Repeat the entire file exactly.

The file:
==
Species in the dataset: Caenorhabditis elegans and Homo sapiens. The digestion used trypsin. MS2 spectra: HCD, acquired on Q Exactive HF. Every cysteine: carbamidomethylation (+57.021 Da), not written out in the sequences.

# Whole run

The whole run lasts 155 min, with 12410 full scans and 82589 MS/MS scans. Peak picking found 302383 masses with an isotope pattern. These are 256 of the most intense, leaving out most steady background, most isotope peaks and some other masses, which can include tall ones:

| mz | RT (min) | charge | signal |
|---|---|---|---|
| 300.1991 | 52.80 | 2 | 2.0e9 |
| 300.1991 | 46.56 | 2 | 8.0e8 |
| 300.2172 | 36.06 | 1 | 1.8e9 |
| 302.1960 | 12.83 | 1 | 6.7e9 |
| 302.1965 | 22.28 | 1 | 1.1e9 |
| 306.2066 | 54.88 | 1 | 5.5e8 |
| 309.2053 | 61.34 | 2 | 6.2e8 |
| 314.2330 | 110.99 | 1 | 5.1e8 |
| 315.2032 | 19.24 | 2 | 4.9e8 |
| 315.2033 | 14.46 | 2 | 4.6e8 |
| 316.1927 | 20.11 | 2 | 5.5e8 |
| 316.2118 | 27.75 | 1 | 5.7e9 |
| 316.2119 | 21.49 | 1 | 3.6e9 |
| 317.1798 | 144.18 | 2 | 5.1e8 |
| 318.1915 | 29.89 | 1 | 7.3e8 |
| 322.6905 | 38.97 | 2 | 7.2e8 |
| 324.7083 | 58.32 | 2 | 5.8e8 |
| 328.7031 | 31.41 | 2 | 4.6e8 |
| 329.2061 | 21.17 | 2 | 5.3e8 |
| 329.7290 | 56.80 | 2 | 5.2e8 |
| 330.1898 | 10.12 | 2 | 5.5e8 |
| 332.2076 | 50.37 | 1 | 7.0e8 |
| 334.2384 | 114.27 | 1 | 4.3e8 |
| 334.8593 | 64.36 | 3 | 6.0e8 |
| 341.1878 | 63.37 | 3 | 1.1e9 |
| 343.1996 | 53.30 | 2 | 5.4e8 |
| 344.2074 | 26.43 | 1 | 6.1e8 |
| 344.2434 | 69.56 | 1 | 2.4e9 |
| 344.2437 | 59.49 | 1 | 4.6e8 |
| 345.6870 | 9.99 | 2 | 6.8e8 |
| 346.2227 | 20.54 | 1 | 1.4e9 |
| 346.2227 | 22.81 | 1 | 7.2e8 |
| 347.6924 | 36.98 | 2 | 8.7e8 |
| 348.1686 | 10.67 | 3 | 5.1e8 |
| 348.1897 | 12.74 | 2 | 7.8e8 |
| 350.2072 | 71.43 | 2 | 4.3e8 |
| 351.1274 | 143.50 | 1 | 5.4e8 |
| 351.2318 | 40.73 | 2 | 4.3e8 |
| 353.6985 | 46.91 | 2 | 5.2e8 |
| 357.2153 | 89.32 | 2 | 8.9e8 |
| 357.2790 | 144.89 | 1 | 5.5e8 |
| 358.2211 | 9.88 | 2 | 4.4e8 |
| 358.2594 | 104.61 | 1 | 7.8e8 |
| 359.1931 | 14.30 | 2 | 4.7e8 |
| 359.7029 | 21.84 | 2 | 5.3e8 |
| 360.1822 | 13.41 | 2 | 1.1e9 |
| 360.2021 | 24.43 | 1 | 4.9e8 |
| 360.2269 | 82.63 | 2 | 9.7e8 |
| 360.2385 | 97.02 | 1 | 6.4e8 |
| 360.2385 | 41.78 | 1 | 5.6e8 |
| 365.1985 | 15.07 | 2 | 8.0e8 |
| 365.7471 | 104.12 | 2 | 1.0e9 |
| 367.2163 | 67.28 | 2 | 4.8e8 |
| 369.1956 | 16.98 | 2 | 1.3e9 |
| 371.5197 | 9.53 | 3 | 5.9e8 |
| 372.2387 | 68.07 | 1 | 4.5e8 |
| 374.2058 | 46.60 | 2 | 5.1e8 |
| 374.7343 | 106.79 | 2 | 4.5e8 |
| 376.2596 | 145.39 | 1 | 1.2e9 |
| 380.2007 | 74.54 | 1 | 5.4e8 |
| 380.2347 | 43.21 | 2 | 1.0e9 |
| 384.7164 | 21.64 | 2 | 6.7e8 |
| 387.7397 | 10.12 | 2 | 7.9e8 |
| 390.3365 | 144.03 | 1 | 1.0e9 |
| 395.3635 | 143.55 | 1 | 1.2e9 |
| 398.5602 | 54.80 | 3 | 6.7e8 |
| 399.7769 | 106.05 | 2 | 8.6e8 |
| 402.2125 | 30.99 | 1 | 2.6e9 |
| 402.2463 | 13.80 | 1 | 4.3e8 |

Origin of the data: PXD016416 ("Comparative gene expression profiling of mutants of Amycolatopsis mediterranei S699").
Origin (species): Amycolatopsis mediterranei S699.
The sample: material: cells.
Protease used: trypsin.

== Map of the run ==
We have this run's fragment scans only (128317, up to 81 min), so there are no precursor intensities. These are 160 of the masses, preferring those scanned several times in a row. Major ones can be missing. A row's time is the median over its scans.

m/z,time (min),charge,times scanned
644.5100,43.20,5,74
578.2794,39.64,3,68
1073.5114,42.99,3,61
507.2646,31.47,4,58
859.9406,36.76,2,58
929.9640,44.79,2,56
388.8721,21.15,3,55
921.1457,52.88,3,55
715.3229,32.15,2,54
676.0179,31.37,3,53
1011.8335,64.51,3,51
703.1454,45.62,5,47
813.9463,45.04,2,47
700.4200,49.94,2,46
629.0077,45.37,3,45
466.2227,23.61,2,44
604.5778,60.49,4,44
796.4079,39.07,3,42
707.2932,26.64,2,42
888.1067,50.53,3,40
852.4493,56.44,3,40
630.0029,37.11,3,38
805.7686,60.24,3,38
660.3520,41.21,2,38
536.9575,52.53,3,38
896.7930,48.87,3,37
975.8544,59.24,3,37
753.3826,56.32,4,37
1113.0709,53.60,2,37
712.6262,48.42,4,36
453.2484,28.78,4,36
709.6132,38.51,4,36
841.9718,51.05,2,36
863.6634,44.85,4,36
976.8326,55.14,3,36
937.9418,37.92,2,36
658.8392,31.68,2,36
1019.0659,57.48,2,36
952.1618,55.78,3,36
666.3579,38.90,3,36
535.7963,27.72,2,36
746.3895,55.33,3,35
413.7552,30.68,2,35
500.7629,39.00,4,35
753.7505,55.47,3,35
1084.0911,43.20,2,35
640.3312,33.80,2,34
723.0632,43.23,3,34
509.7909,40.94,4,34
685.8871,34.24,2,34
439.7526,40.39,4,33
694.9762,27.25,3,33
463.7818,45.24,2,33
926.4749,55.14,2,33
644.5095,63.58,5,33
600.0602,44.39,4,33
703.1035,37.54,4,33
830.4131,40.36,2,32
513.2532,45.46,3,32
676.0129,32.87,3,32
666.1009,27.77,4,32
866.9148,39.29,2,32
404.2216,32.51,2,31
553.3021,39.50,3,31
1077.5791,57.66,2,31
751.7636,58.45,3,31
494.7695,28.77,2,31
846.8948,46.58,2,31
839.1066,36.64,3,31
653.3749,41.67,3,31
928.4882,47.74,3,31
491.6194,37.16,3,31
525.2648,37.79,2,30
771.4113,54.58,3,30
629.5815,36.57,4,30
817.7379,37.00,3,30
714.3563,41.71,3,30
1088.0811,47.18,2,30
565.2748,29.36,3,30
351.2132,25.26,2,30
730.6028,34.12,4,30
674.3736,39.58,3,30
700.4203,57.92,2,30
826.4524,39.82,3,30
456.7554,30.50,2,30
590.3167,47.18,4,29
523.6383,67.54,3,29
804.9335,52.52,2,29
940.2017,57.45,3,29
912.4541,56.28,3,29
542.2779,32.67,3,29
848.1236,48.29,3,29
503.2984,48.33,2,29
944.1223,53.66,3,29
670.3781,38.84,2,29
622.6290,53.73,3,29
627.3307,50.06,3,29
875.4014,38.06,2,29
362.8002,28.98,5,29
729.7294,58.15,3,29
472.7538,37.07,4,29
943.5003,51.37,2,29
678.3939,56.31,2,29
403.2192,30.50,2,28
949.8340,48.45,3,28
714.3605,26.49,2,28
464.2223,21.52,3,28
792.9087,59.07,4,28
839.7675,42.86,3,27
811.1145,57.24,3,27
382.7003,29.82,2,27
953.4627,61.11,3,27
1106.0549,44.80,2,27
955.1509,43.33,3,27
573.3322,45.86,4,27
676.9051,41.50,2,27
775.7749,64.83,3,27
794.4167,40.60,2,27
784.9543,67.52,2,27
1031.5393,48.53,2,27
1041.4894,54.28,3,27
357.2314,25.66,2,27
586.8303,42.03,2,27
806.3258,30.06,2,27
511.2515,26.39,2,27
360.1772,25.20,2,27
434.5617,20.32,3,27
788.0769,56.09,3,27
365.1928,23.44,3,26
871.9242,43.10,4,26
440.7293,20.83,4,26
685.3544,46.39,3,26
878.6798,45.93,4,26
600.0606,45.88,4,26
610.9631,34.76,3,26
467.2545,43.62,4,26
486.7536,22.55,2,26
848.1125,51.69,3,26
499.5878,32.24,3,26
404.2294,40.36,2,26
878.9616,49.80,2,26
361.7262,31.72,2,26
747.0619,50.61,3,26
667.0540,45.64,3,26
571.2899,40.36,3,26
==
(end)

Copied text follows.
Species in the dataset: Caenorhabditis elegans and Homo sapiens. The digestion used trypsin. MS2 spectra: HCD, acquired on Q Exactive HF. Every cysteine: carbamidomethylation (+57.021 Da), not written out in the sequences.

# Whole run

The whole run lasts 155 min, with 12410 full scans and 82589 MS/MS scans. Peak picking found 302383 masses with an isotope pattern. These are 256 of the most intense, leaving out most steady background, most isotope peaks and some other masses, which can include tall ones:

| mz | RT (min) | charge | signal |
|---|---|---|---|
| 300.1991 | 52.80 | 2 | 2.0e9 |
| 300.1991 | 46.56 | 2 | 8.0e8 |
| 300.2172 | 36.06 | 1 | 1.8e9 |
| 302.1960 | 12.83 | 1 | 6.7e9 |
| 302.1965 | 22.28 | 1 | 1.1e9 |
| 306.2066 | 54.88 | 1 | 5.5e8 |
| 309.2053 | 61.34 | 2 | 6.2e8 |
| 314.2330 | 110.99 | 1 | 5.1e8 |
| 315.2032 | 19.24 | 2 | 4.9e8 |
| 315.2033 | 14.46 | 2 | 4.6e8 |
| 316.1927 | 20.11 | 2 | 5.5e8 |
| 316.2118 | 27.75 | 1 | 5.7e9 |
| 316.2119 | 21.49 | 1 | 3.6e9 |
| 317.1798 | 144.18 | 2 | 5.1e8 |
| 318.1915 | 29.89 | 1 | 7.3e8 |
| 322.6905 | 38.97 | 2 | 7.2e8 |
| 324.7083 | 58.32 | 2 | 5.8e8 |
| 328.7031 | 31.41 | 2 | 4.6e8 |
| 329.2061 | 21.17 | 2 | 5.3e8 |
| 329.7290 | 56.80 | 2 | 5.2e8 |
| 330.1898 | 10.12 | 2 | 5.5e8 |
| 332.2076 | 50.37 | 1 | 7.0e8 |
| 334.2384 | 114.27 | 1 | 4.3e8 |
| 334.8593 | 64.36 | 3 | 6.0e8 |
| 341.1878 | 63.37 | 3 | 1.1e9 |
| 343.1996 | 53.30 | 2 | 5.4e8 |
| 344.2074 | 26.43 | 1 | 6.1e8 |
| 344.2434 | 69.56 | 1 | 2.4e9 |
| 344.2437 | 59.49 | 1 | 4.6e8 |
| 345.6870 | 9.99 | 2 | 6.8e8 |
| 346.2227 | 20.54 | 1 | 1.4e9 |
| 346.2227 | 22.81 | 1 | 7.2e8 |
| 347.6924 | 36.98 | 2 | 8.7e8 |
| 348.1686 | 10.67 | 3 | 5.1e8 |
| 348.1897 | 12.74 | 2 | 7.8e8 |
| 350.2072 | 71.43 | 2 | 4.3e8 |
| 351.1274 | 143.50 | 1 | 5.4e8 |
| 351.2318 | 40.73 | 2 | 4.3e8 |
| 353.6985 | 46.91 | 2 | 5.2e8 |
| 357.2153 | 89.32 | 2 | 8.9e8 |
| 357.2790 | 144.89 | 1 | 5.5e8 |
| 358.2211 | 9.88 | 2 | 4.4e8 |
| 358.2594 | 104.61 | 1 | 7.8e8 |
| 359.1931 | 14.30 | 2 | 4.7e8 |
| 359.7029 | 21.84 | 2 | 5.3e8 |
| 360.1822 | 13.41 | 2 | 1.1e9 |
| 360.2021 | 24.43 | 1 | 4.9e8 |
| 360.2269 | 82.63 | 2 | 9.7e8 |
| 360.2385 | 97.02 | 1 | 6.4e8 |
| 360.2385 | 41.78 | 1 | 5.6e8 |
| 365.1985 | 15.07 | 2 | 8.0e8 |
| 365.7471 | 104.12 | 2 | 1.0e9 |
| 367.2163 | 67.28 | 2 | 4.8e8 |
| 369.1956 | 16.98 | 2 | 1.3e9 |
| 371.5197 | 9.53 | 3 | 5.9e8 |
| 372.2387 | 68.07 | 1 | 4.5e8 |
| 374.2058 | 46.60 | 2 | 5.1e8 |
| 374.7343 | 106.79 | 2 | 4.5e8 |
| 376.2596 | 145.39 | 1 | 1.2e9 |
| 380.2007 | 74.54 | 1 | 5.4e8 |
| 380.2347 | 43.21 | 2 | 1.0e9 |
| 384.7164 | 21.64 | 2 | 6.7e8 |
| 387.7397 | 10.12 | 2 | 7.9e8 |
| 390.3365 | 144.03 | 1 | 1.0e9 |
| 395.3635 | 143.55 | 1 | 1.2e9 |
| 398.5602 | 54.80 | 3 | 6.7e8 |
| 399.7769 | 106.05 | 2 | 8.6e8 |
| 402.2125 | 30.99 | 1 | 2.6e9 |
| 402.2463 | 13.80 | 1 | 4.3e8 |

Origin of the data: PXD016416 ("Comparative gene expression profiling of mutants of Amycolatopsis mediterranei S699").
Origin (species): Amycolatopsis mediterranei S699.
The sample: material: cells.
Protease used: trypsin.

== Map of the run ==
We have this run's fragment scans only (128317, up to 81 min), so there are no precursor intensities. These are 160 of the masses, preferring those scanned several times in a row. Major ones can be missing. A row's time is the median over its scans.

m/z,time (min),charge,times scanned
644.5100,43.20,5,74
578.2794,39.64,3,68
1073.5114,42.99,3,61
507.2646,31.47,4,58
859.9406,36.76,2,58
929.9640,44.79,2,56
388.8721,21.15,3,55
921.1457,52.88,3,55
715.3229,32.15,2,54
676.0179,31.37,3,53
1011.8335,64.51,3,51
703.1454,45.62,5,47
813.9463,45.04,2,47
700.4200,49.94,2,46
629.0077,45.37,3,45
466.2227,23.61,2,44
604.5778,60.49,4,44
796.4079,39.07,3,42
707.2932,26.64,2,42
888.1067,50.53,3,40
852.4493,56.44,3,40
630.0029,37.11,3,38
805.7686,60.24,3,38
660.3520,41.21,2,38
536.9575,52.53,3,38
896.7930,48.87,3,37
975.8544,59.24,3,37
753.3826,56.32,4,37
1113.0709,53.60,2,37
712.6262,48.42,4,36
453.2484,28.78,4,36
709.6132,38.51,4,36
841.9718,51.05,2,36
863.6634,44.85,4,36
976.8326,55.14,3,36
937.9418,37.92,2,36
658.8392,31.68,2,36
1019.0659,57.48,2,36
952.1618,55.78,3,36
666.3579,38.90,3,36
535.7963,27.72,2,36
746.3895,55.33,3,35
413.7552,30.68,2,35
500.7629,39.00,4,35
753.7505,55.47,3,35
1084.0911,43.20,2,35
640.3312,33.80,2,34
723.0632,43.23,3,34
509.7909,40.94,4,34
685.8871,34.24,2,34
439.7526,40.39,4,33
694.9762,27.25,3,33
463.7818,45.24,2,33
926.4749,55.14,2,33
644.5095,63.58,5,33
600.0602,44.39,4,33
703.1035,37.54,4,33
830.4131,40.36,2,32
513.2532,45.46,3,32
676.0129,32.87,3,32
666.1009,27.77,4,32
866.9148,39.29,2,32
404.2216,32.51,2,31
553.3021,39.50,3,31
1077.5791,57.66,2,31
751.7636,58.45,3,31
494.7695,28.77,2,31
846.8948,46.58,2,31
839.1066,36.64,3,31
653.3749,41.67,3,31
928.4882,47.74,3,31
491.6194,37.16,3,31
525.2648,37.79,2,30
771.4113,54.58,3,30
629.5815,36.57,4,30
817.7379,37.00,3,30
714.3563,41.71,3,30
1088.0811,47.18,2,30
565.2748,29.36,3,30
351.2132,25.26,2,30
730.6028,34.12,4,30
674.3736,39.58,3,30
700.4203,57.92,2,30
826.4524,39.82,3,30
456.7554,30.50,2,30
590.3167,47.18,4,29
523.6383,67.54,3,29
804.9335,52.52,2,29
940.2017,57.45,3,29
912.4541,56.28,3,29
542.2779,32.67,3,29
848.1236,48.29,3,29
503.2984,48.33,2,29
944.1223,53.66,3,29
670.3781,38.84,2,29
622.6290,53.73,3,29
627.3307,50.06,3,29
875.4014,38.06,2,29
362.8002,28.98,5,29
729.7294,58.15,3,29
472.7538,37.07,4,29
943.5003,51.37,2,29
678.3939,56.31,2,29
403.2192,30.50,2,28
949.8340,48.45,3,28
714.3605,26.49,2,28
464.2223,21.52,3,28
792.9087,59.07,4,28
839.7675,42.86,3,27
811.1145,57.24,3,27
382.7003,29.82,2,27
953.4627,61.11,3,27
1106.0549,44.80,2,27
955.1509,43.33,3,27
573.3322,45.86,4,27
676.9051,41.50,2,27
775.7749,64.83,3,27
794.4167,40.60,2,27
784.9543,67.52,2,27
1031.5393,48.53,2,27
1041.4894,54.28,3,27
357.2314,25.66,2,27
586.8303,42.03,2,27
806.3258,30.06,2,27
511.2515,26.39,2,27
360.1772,25.20,2,27
434.5617,20.32,3,27
788.0769,56.09,3,27
365.1928,23.44,3,26
871.9242,43.10,4,26
440.7293,20.83,4,26
685.3544,46.39,3,26
878.6798,45.93,4,26
600.0606,45.88,4,26
610.9631,34.76,3,26
467.2545,43.62,4,26
486.7536,22.55,2,26
848.1125,51.69,3,26
499.5878,32.24,3,26
404.2294,40.36,2,26
878.9616,49.80,2,26
361.7262,31.72,2,26
747.0619,50.61,3,26
667.0540,45.64,3,26
571.2899,40.36,3,26